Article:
What Others Are Saying

February 20, 2007

Congress needs to revise the outdated laws governing airline service. Airline customers have a right to expect a certain level of service and to receive fair compensation when those standards are violated.

Airlines argue that service levels are a private matter between them and their customers. If you don't like the service, you don't have to fly. ...

Travelers shouldn't have to put up with it. Although service guarantees and compensation for flight delays will cost airlines some money, most passengers would rather pay a little more to fly rather than face the kind of treatment they get today.

Two years ago, the European Union established a compensation system for airline passengers who face delays or flight cancellations within Europe. If an airline cancels your flight because of mechanical problems, for example, it must offer you a cash refund of your ticket price, a free flight back to your point of departure and 600 euros (about $785).

While the European rules are too complicated for easy application, they offer a starting point for U.S. lawmakers. Two California Democrats, Rep. Mike Thompson and Sen. Barbara Boxer, are already introducing "passenger bill of rights" legislation.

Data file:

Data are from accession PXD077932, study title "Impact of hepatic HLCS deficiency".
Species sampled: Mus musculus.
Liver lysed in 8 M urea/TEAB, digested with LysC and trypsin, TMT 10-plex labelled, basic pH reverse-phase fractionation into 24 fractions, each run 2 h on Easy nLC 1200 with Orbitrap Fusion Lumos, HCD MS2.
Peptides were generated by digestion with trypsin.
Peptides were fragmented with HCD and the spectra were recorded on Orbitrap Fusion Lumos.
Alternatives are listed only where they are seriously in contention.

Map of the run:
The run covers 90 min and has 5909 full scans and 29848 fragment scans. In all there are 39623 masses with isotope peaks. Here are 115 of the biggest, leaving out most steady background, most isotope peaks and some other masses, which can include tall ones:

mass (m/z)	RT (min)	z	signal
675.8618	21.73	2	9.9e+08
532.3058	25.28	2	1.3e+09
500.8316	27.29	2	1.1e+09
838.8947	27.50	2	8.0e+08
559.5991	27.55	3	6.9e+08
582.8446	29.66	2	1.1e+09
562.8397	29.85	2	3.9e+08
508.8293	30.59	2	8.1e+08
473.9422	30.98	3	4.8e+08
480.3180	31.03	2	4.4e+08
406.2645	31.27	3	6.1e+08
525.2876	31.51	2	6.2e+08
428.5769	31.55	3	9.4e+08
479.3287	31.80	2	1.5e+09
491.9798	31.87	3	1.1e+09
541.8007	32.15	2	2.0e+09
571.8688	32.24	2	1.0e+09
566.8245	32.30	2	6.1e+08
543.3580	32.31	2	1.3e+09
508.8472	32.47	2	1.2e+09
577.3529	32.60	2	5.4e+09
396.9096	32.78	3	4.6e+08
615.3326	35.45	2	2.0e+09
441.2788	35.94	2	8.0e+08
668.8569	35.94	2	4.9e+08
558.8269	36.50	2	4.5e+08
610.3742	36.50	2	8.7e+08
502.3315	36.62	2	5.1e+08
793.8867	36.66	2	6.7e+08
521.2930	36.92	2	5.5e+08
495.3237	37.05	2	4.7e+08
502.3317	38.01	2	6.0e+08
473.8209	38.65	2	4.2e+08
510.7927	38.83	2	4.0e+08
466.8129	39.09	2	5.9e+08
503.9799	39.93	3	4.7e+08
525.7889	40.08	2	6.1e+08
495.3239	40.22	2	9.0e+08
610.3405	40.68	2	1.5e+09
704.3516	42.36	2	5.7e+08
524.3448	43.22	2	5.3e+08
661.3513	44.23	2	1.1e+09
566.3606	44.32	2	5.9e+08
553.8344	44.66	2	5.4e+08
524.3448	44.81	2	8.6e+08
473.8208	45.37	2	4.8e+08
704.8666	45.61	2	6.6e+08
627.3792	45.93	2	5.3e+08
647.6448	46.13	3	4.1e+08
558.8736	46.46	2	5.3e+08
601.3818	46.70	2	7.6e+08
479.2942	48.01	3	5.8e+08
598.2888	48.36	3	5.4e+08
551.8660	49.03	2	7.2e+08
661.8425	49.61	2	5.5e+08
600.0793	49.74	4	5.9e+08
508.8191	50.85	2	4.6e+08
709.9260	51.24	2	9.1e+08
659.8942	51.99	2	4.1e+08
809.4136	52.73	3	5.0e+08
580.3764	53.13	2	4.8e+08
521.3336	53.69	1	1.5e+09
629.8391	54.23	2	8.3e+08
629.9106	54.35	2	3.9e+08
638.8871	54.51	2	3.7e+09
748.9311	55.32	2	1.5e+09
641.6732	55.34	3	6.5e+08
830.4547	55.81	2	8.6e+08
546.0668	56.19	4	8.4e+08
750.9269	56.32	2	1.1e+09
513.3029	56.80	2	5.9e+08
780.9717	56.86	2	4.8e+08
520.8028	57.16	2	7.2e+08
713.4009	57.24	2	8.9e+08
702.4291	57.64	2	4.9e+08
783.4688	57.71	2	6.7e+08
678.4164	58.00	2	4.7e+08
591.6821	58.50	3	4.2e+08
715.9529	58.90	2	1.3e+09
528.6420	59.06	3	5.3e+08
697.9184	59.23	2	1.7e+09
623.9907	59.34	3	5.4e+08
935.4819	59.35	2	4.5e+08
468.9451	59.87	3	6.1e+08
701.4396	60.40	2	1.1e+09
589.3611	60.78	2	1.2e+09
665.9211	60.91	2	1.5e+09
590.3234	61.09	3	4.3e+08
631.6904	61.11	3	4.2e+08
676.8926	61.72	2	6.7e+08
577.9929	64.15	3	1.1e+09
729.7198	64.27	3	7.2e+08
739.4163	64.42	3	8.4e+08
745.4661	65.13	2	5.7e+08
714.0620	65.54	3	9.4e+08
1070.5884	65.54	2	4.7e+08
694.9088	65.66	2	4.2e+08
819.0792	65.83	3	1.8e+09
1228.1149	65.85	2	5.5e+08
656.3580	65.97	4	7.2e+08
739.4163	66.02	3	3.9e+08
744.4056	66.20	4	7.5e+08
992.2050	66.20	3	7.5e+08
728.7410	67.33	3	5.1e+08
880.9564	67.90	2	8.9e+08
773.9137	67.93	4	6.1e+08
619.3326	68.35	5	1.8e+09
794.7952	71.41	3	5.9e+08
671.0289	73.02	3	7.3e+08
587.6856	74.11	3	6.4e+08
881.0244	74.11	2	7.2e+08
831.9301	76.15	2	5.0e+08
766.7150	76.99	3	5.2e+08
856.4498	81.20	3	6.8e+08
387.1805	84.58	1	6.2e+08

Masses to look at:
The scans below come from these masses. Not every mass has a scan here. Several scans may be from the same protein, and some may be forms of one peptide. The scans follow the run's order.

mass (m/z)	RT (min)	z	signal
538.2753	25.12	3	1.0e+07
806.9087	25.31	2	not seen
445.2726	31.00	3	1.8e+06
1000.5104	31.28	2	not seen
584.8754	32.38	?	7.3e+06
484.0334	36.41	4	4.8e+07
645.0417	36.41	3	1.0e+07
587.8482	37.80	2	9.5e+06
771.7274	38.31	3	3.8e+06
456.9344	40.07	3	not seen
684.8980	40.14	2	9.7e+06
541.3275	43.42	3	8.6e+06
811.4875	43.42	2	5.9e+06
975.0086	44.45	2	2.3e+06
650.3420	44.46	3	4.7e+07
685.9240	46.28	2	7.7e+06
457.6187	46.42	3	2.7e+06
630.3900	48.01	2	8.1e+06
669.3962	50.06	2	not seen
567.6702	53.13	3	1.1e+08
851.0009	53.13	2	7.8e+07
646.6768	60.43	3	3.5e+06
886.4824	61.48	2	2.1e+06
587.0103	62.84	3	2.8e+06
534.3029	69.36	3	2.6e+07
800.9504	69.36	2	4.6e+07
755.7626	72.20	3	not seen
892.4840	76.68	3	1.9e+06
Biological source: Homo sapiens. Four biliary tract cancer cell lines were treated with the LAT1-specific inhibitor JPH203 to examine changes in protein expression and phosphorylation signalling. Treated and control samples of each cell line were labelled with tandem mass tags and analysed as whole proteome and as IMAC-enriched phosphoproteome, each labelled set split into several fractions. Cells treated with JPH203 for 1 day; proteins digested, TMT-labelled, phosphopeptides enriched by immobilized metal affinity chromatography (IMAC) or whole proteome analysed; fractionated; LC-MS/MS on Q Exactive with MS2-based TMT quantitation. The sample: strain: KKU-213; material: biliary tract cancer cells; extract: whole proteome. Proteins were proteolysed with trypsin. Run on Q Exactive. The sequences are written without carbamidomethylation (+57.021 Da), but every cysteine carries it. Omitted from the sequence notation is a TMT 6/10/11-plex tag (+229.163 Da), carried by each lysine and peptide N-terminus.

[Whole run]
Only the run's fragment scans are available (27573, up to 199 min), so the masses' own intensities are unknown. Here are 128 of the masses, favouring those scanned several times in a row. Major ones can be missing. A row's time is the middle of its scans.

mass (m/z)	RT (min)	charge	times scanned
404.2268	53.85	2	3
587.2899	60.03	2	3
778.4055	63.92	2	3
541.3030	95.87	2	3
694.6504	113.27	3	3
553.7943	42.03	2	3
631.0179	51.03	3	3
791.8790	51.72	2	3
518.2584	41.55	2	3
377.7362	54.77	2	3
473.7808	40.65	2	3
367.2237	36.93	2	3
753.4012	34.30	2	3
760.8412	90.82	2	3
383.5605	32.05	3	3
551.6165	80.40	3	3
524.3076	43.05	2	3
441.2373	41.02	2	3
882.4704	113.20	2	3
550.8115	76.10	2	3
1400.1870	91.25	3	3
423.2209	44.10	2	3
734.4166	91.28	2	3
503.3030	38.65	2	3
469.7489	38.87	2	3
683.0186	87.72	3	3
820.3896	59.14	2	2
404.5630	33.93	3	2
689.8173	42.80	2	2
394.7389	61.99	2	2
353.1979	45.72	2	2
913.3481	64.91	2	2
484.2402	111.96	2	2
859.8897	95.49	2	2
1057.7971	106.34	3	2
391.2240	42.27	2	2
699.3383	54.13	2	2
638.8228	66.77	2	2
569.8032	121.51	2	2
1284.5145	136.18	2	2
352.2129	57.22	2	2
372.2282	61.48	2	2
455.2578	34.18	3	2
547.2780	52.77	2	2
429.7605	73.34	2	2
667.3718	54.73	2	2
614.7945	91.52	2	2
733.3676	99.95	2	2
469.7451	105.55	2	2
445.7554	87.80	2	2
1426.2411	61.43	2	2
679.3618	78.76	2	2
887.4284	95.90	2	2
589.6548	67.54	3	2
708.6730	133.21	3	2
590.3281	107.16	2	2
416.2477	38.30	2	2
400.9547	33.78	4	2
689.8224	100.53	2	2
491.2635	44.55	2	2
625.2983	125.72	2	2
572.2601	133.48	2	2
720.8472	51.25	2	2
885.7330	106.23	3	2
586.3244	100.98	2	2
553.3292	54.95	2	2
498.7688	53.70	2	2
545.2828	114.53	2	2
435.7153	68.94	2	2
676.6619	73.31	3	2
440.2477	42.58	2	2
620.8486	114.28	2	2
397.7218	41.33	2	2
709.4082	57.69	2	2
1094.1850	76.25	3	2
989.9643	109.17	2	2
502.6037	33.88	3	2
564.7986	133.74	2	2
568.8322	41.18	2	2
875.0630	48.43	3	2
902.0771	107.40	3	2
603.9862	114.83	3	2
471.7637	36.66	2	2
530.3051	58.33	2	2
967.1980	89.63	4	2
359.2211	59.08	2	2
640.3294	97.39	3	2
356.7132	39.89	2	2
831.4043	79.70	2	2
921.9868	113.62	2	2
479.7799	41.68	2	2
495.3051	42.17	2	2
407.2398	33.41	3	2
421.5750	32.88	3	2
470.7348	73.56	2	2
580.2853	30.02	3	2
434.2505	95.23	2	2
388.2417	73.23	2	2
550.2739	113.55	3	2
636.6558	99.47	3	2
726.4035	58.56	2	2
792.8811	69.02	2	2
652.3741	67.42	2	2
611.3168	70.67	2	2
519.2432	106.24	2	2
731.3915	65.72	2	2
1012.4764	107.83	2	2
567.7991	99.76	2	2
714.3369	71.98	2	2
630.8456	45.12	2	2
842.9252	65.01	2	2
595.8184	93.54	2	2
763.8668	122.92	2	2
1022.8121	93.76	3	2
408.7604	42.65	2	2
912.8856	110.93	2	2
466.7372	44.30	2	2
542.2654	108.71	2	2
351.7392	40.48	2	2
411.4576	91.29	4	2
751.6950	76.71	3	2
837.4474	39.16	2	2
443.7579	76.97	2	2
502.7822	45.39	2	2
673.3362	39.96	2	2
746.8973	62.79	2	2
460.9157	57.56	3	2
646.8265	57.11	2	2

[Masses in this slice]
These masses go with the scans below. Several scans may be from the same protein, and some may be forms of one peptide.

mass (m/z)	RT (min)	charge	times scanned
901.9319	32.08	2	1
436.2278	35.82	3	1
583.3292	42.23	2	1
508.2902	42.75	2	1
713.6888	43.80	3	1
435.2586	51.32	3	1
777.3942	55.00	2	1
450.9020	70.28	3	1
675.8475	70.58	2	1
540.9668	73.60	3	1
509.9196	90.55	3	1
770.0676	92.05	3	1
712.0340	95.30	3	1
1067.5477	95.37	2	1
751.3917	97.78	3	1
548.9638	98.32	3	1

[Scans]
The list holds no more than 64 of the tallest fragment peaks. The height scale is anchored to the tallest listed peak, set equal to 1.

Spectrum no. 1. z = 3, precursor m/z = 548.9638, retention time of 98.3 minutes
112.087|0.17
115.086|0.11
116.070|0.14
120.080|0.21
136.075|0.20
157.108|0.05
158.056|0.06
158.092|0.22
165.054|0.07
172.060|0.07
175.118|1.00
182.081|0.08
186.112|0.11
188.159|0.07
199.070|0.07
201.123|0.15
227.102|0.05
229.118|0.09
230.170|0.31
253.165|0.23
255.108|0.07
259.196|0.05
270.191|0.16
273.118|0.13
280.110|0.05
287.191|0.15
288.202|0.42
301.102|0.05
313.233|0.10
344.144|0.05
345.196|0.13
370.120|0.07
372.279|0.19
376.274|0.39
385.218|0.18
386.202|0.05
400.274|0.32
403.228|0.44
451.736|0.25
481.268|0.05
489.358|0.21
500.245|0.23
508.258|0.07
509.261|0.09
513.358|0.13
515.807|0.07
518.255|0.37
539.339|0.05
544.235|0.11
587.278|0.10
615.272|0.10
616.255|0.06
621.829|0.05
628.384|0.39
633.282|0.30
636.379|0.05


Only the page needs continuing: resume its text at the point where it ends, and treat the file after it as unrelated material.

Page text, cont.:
The government needs to push airlines harder to treat their passengers humanely, and it needs to give passengers more power to fight back when airlines don't. Right now, travelers have no choice but to sit in the plane and smell the overflowing toilets.

- The Mercury News (San Jose, Calif.)

President Bush has pulled one of the biggest U-turns of his presidency, and the world is better off for it.

He has cut a deal with North Korea, whose leader Mr. Bush has repeatedly denounced and ridiculed. The president seemed determined to stick to his hard-line plans to isolate one of the Axis of Evil's charter members. But he has turned on a dime with this deal by offering to supply $400 million in aid in exchange for an end to North Korea's nuclear weapons work. The pact is complex, multi-staged and dotted with checkpoints that could bring it to a halt.

This deal challenges North Korea to gradually dismantle its bomb building, right down to zero nukes. It involves six nations, not just Washington and Pyongyang, and it dumps the earlier fruitless White House policy of all-or-nothing concessions from the North.

The agreement shows new strains in Bush administration thinking. First, active talks, not hard demands, can nudge events in a useful direction. A major course correction took place after repeated talks. Maybe these lessons could be transplanted to Iraq policy.

- San Francisco Chronicle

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